It is a huge challenge to support 37 acts in addition to the opening and intermission acts, and to make each act stand out with its own personality.

The minimum we receive from each delegation is a mood board (look and feel), a video from the director of their performance and a specification of what they want as an extra. What they are allowed to use as additional equipment (e.g. pyrotechnics, props, etc.) is defined by strict rules, both on the size of the props and the fact that we will supply them with all the additional technical equipment (lights, lasers, etc.) and special effects for which they have been charged.

Photo: Sarah Louise Bennet

What are the main challenges for such a rapid succession of stagings?

Having a stage crew that works well and rehearses this many times. Our stage manager has done this event several times before and is very good at estimating what can and can’t be done during the time they have to do the set change. Also, the set change team consists of 40 people just for the prop change alone, not including the special effects, video or lighting technicians.

What has been the greatest achievement of this edition?

Taking on the challenge of a new concept in production and having it turn out so well. The centre stage was one of the most important decisions and the biggest challenge. We wanted the audience to be more involved in the TV production so that they could feel the live show through the screen. This posed several challenges, such as the visuals of the background, the technical problems of having an audience surrounding the stage when working on the stage, and logistical challenges, as this was not made easier by the change of set.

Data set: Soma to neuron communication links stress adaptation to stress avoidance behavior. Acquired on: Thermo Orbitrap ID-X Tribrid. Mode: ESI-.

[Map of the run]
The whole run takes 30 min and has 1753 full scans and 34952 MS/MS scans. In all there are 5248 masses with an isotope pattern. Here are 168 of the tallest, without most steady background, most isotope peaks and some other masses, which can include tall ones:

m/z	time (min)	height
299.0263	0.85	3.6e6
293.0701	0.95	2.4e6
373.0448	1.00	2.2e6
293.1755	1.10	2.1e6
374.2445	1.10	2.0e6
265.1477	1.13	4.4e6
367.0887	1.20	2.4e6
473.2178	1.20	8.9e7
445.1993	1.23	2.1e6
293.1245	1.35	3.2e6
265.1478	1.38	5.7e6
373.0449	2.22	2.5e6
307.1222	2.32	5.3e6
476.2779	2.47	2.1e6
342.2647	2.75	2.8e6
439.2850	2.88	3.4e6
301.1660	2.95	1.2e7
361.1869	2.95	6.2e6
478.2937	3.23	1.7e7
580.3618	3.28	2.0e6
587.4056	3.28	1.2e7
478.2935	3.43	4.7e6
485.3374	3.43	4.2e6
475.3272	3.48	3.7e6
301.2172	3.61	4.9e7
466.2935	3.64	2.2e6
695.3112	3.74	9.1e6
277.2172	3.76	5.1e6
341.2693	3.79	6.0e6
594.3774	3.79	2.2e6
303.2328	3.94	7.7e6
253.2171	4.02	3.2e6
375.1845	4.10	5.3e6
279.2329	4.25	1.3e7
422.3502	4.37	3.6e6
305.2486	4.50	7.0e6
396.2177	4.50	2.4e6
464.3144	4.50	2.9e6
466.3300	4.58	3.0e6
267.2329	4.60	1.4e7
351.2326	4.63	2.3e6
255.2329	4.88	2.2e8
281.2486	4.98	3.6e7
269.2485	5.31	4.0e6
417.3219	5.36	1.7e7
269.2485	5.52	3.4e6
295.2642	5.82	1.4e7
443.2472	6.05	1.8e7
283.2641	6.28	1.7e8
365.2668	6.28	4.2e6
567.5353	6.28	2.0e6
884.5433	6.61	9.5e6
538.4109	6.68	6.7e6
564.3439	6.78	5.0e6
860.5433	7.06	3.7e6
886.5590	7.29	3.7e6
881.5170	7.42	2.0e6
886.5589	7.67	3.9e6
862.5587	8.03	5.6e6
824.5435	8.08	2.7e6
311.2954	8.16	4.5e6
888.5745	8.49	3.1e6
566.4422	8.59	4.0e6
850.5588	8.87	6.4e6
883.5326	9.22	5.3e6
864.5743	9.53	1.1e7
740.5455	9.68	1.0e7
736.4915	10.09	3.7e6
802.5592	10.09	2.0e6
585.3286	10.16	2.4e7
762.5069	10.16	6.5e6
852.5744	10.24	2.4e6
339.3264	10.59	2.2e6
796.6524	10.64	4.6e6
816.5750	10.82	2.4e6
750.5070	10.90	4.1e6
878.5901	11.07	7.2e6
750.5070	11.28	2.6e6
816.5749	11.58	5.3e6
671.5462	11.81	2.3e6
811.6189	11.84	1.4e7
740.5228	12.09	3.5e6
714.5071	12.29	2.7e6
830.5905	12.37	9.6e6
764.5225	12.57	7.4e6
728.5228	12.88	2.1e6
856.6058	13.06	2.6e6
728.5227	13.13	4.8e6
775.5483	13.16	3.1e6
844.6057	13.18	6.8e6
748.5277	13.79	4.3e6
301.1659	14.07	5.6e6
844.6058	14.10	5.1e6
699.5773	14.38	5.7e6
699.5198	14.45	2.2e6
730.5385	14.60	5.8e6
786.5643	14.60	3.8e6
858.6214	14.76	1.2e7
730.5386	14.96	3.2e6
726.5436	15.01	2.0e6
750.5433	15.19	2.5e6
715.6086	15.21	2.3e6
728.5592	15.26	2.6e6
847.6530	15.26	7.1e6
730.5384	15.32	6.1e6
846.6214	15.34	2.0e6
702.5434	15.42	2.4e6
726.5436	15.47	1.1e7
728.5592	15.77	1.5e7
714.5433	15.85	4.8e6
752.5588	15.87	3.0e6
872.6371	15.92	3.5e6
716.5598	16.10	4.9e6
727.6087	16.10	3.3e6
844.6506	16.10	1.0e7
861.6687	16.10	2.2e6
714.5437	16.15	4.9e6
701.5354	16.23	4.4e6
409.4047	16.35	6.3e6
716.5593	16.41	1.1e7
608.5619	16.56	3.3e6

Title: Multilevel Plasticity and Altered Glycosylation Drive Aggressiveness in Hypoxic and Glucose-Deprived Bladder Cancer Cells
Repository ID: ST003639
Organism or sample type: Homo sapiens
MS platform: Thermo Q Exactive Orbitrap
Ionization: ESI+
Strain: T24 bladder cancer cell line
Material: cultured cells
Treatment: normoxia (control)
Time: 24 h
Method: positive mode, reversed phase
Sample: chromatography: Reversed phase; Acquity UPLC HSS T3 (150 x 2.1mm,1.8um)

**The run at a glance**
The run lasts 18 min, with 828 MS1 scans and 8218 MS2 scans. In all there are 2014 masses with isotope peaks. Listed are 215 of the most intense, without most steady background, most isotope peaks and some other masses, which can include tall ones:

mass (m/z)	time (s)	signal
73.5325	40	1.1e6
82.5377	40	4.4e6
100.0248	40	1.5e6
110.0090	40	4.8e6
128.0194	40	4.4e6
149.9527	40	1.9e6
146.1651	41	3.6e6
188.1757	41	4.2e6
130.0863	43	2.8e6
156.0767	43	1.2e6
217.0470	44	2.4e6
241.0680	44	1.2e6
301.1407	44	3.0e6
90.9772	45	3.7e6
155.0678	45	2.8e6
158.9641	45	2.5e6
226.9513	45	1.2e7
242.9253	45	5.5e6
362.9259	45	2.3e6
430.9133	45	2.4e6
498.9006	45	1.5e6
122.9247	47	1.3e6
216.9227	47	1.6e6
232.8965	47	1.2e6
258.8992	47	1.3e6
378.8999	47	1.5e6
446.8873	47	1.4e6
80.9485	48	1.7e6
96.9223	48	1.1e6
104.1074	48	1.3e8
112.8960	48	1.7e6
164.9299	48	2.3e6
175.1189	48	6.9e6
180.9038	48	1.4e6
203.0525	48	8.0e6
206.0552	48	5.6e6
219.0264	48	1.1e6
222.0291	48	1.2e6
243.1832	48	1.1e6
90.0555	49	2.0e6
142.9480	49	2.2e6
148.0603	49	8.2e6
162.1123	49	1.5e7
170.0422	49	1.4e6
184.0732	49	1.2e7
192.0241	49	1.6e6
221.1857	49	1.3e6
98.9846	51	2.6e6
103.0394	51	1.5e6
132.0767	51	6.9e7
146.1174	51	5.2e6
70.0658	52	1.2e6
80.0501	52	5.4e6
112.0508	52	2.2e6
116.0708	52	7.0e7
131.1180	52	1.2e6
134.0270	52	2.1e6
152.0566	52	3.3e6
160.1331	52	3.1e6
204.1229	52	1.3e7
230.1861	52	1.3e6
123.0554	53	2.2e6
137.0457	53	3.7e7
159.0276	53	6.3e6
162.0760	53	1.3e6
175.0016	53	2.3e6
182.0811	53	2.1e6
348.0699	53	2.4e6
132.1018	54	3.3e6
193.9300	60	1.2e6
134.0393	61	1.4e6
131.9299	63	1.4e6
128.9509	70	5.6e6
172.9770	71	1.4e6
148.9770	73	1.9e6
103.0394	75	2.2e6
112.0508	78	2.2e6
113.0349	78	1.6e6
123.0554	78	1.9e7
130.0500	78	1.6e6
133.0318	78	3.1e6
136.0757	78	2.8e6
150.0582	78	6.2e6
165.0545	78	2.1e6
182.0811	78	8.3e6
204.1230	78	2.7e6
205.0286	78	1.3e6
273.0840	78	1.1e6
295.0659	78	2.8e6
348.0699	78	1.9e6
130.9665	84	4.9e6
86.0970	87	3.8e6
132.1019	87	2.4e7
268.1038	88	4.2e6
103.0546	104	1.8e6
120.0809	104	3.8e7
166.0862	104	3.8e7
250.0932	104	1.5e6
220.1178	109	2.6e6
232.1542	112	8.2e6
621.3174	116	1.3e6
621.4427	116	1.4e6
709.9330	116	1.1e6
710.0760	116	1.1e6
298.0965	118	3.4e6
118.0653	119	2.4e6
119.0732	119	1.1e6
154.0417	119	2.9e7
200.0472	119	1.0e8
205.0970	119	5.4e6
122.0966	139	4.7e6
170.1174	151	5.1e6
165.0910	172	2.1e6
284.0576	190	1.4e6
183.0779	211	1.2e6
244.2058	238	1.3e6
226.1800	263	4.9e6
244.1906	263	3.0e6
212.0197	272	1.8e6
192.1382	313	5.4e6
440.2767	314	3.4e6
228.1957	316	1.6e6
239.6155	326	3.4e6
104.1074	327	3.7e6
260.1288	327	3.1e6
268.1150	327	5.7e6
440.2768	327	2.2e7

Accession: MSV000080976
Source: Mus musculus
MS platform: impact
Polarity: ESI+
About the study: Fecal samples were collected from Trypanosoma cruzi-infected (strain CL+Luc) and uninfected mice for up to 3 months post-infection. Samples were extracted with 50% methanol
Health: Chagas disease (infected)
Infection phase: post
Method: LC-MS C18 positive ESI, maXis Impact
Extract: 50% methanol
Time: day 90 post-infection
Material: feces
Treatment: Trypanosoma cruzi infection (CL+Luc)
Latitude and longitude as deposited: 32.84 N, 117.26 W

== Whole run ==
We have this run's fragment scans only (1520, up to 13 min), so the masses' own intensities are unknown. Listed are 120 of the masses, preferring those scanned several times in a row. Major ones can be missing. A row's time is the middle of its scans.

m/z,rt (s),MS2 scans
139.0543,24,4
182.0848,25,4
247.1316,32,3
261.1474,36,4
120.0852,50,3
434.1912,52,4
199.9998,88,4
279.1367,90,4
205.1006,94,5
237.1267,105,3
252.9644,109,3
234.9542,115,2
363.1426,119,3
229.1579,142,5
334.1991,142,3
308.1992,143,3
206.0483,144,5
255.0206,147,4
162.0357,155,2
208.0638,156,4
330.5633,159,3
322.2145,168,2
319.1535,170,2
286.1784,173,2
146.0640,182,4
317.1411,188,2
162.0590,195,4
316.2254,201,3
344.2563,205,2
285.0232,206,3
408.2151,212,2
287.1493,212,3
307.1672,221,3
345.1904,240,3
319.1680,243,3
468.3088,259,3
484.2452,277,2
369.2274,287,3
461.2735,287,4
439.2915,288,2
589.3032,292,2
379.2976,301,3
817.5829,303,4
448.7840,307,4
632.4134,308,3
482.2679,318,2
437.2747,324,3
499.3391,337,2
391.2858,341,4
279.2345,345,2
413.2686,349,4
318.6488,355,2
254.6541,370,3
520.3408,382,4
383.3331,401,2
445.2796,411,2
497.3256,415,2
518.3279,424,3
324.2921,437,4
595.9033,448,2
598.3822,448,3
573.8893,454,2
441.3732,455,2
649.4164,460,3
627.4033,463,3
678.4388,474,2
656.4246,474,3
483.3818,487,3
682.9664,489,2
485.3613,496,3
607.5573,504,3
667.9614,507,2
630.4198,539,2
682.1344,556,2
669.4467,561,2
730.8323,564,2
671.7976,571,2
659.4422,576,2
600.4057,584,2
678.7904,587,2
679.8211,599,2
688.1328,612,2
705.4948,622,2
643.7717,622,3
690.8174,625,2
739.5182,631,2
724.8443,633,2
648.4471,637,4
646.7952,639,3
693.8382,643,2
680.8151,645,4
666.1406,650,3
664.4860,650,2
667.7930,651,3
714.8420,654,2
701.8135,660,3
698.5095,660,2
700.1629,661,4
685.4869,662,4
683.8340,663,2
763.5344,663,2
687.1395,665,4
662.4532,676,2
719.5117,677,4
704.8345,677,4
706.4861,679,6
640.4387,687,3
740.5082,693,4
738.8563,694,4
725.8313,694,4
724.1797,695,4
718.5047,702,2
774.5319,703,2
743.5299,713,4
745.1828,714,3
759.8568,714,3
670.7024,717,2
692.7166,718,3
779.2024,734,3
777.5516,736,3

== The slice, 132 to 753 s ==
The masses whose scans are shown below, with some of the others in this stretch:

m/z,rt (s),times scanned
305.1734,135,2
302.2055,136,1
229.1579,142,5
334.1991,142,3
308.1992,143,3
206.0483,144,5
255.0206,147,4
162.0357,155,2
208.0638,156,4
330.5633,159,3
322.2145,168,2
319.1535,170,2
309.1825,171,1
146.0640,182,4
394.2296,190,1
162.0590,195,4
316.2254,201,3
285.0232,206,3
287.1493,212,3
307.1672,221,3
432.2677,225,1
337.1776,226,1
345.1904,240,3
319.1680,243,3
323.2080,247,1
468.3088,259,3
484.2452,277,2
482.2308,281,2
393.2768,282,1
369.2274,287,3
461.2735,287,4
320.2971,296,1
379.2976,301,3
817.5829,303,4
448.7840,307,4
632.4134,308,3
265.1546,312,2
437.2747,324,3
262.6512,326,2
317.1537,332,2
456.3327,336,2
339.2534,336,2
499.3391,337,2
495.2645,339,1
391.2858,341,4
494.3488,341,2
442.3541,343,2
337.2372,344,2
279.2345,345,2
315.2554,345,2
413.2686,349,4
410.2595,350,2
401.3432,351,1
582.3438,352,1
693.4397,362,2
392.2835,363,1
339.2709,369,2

The stage in the centre was one of the most important decisions and the biggest challenge.

Photo: Corinne Cumming

The hanging LED cubes as a visual element were key to the set design. The cubes could take on different formations and appearances. We loved them from the beginning, and as they were one of the hallmarks of our set design, we only made adjustments, but tried to keep them as they were meant to be visually.

A lot of the lighting had to be moved by C1 engines during the show.

And, of course, the incredible amount and dynamism of the spotlights, which were hyper-visible, like beams of light. The lighting designer wanted to keep the lighting in symbiosis with the set design at all times with straight lines and ‘boxes’, and he succeeded. Given that we had a 360 degree feel and the LED cubes moved up and down, it was also a challenge to achieve a versatile but reference lighting design. This required much of the lighting to be moved by C1 engines during the show.

Photo: Sarah Louise Bennett

Another key decision was to place the ‘green room’ (where the performers are waiting to come out) backstage and have the ability to show it (by opening up the large LED screen), which also required the lighting rig to be able to reach as high as possible during this reveal. All these aspects required 200 C1 engines for all moving elements, lighting equipment, cubes, special effects truss and back wall.

Cover photo: Janne Danielsson/SVT